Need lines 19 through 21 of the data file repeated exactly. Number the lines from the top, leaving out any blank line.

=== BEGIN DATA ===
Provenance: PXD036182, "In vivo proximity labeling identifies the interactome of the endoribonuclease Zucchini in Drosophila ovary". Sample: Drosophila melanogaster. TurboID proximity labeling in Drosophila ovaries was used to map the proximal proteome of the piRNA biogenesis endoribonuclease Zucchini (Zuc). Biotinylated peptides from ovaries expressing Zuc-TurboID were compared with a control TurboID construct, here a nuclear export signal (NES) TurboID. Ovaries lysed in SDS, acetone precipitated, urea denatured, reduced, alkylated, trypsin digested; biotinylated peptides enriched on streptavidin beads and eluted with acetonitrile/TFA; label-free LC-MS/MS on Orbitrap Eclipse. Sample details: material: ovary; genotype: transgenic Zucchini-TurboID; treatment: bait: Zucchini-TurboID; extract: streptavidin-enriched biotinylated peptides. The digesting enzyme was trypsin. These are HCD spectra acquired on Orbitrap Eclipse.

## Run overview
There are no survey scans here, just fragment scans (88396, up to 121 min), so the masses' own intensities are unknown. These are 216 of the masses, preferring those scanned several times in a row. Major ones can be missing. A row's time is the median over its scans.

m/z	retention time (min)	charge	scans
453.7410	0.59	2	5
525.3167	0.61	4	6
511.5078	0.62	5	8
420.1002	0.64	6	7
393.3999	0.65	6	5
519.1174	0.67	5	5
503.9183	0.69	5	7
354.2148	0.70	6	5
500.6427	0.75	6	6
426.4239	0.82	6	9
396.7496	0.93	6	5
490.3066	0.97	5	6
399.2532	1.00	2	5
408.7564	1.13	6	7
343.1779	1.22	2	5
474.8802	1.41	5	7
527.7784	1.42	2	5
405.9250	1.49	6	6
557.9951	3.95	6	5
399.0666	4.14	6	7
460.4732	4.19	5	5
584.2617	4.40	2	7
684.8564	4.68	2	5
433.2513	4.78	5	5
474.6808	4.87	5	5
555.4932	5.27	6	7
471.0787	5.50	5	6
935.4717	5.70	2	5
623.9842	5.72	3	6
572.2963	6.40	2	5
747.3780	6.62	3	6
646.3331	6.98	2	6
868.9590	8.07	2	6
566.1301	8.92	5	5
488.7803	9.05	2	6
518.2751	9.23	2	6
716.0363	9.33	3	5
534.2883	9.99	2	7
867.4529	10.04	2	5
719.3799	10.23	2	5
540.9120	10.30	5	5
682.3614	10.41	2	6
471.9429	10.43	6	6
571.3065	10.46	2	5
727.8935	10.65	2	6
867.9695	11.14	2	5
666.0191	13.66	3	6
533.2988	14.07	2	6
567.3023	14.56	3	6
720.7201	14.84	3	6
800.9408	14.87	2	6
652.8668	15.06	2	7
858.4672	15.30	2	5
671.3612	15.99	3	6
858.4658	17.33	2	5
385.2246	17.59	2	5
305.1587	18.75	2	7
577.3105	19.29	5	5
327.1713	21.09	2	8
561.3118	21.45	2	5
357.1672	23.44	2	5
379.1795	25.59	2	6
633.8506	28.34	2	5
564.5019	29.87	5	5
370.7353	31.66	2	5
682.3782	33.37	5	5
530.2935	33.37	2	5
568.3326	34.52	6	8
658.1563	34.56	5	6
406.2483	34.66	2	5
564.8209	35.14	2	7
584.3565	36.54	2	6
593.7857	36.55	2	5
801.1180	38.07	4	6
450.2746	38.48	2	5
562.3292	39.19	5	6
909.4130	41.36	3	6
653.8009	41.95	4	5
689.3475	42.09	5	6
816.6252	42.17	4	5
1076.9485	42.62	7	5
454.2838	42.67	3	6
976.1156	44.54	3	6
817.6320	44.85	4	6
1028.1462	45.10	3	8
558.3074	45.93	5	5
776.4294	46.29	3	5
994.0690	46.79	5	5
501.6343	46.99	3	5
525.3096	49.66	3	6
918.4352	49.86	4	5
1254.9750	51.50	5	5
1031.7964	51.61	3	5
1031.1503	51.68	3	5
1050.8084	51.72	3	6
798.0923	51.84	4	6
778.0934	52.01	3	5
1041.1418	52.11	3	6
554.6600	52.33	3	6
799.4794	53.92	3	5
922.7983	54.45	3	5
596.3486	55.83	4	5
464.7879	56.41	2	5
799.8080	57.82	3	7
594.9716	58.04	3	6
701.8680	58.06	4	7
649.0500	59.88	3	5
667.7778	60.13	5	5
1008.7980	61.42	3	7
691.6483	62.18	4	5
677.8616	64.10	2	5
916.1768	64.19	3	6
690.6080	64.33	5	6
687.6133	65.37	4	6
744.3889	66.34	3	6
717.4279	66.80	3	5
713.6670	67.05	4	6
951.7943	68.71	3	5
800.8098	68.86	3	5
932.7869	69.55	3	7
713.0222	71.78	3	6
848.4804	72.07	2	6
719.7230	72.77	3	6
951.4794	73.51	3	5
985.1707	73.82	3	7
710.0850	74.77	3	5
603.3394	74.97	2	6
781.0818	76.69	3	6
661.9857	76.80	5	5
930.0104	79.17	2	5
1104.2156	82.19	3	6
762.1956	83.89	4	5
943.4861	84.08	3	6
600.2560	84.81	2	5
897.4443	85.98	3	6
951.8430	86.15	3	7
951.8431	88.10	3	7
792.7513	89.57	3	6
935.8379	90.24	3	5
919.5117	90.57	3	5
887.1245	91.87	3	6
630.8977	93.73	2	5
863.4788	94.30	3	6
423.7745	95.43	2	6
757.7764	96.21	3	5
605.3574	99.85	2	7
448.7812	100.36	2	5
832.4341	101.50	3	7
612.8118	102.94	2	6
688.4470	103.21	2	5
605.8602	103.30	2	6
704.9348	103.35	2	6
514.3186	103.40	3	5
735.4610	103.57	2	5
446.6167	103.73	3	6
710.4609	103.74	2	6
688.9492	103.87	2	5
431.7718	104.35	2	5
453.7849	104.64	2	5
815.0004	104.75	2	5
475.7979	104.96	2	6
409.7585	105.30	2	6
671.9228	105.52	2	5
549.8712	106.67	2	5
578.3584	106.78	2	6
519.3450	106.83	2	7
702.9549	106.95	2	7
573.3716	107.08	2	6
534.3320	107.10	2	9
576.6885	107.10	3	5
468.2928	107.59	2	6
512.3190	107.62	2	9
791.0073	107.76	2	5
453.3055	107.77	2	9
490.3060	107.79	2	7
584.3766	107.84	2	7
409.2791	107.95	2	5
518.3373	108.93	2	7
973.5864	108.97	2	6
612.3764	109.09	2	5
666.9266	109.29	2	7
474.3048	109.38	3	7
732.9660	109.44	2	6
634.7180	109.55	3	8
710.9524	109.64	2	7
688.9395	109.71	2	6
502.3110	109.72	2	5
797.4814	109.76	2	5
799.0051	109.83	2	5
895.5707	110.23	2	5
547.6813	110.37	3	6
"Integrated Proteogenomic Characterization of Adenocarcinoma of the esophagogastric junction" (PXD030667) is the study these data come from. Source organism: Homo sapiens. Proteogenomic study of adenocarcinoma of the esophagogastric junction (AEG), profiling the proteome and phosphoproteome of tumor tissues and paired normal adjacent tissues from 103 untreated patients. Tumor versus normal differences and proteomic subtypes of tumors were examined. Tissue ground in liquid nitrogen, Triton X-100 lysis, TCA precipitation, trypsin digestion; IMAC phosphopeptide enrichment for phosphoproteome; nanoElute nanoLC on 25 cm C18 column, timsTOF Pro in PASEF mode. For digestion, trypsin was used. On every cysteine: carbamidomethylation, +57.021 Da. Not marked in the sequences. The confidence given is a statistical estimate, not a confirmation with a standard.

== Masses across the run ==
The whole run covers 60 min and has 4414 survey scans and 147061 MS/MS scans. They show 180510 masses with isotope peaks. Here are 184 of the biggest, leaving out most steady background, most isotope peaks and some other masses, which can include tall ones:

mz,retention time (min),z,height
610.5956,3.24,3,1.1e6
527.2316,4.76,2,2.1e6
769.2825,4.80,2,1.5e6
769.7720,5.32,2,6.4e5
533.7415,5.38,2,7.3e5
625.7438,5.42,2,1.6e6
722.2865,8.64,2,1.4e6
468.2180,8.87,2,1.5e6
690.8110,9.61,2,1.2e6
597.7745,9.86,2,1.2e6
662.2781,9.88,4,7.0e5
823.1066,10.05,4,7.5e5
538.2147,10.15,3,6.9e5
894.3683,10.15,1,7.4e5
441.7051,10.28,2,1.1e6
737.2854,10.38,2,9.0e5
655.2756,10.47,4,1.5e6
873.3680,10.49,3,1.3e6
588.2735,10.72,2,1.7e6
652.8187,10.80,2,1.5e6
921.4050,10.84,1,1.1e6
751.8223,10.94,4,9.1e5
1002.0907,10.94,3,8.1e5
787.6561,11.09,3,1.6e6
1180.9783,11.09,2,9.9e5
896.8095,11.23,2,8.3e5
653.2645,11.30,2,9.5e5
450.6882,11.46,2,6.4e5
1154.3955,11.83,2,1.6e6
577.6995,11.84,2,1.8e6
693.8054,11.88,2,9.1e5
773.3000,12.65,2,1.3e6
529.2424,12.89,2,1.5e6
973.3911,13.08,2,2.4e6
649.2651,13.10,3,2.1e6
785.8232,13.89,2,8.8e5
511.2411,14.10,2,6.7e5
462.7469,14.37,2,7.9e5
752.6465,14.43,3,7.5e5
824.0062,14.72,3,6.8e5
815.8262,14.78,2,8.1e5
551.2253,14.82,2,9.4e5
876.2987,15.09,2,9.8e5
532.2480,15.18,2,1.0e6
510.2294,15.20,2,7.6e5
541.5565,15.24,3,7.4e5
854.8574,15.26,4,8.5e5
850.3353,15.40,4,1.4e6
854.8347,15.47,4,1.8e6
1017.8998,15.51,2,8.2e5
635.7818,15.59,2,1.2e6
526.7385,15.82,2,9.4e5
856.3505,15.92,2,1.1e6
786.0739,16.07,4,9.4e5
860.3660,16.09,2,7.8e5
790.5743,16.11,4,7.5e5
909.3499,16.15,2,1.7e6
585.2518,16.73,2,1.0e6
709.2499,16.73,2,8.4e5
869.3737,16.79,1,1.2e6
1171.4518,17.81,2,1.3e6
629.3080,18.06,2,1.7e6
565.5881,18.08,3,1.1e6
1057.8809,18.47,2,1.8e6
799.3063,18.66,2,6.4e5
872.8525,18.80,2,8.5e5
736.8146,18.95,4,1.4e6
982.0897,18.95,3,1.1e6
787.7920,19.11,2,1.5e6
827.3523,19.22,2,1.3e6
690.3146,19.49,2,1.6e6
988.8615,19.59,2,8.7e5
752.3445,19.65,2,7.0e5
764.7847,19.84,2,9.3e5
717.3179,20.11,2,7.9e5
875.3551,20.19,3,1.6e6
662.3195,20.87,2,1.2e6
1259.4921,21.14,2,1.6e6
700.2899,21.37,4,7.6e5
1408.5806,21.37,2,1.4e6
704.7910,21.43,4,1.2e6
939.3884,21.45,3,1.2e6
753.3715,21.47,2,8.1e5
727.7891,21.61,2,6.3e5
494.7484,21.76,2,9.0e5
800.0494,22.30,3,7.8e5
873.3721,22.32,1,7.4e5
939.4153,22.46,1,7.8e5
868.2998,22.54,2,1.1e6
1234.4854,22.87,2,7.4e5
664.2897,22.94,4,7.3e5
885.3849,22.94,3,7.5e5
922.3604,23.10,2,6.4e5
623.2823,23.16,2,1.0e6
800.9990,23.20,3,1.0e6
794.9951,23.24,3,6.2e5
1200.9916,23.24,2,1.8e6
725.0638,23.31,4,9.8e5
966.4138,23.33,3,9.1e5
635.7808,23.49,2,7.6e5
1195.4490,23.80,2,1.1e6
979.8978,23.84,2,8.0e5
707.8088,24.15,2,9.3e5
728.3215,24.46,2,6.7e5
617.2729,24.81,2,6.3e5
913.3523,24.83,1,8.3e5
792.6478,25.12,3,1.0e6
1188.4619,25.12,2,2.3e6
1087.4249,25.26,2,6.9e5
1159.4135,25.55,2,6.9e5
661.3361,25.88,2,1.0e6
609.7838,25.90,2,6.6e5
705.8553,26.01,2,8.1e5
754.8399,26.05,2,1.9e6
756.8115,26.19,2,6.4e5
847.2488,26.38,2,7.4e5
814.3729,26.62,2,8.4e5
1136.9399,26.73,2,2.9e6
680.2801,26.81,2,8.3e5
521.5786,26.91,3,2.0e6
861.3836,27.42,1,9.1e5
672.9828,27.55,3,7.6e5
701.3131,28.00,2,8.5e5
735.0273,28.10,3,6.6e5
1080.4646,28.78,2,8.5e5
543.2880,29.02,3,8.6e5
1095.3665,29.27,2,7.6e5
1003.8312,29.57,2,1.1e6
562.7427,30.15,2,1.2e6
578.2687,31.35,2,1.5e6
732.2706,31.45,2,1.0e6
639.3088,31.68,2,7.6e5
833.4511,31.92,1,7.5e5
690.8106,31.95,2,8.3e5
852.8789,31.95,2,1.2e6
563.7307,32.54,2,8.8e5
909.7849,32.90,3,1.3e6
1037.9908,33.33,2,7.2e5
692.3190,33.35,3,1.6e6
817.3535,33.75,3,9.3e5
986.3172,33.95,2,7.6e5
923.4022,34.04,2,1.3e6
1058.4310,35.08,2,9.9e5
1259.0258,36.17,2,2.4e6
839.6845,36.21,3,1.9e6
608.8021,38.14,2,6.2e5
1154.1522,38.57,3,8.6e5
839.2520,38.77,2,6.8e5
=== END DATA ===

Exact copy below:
343.1779	1.22	2	5
474.8802	1.41	5	7
527.7784	1.42	2	5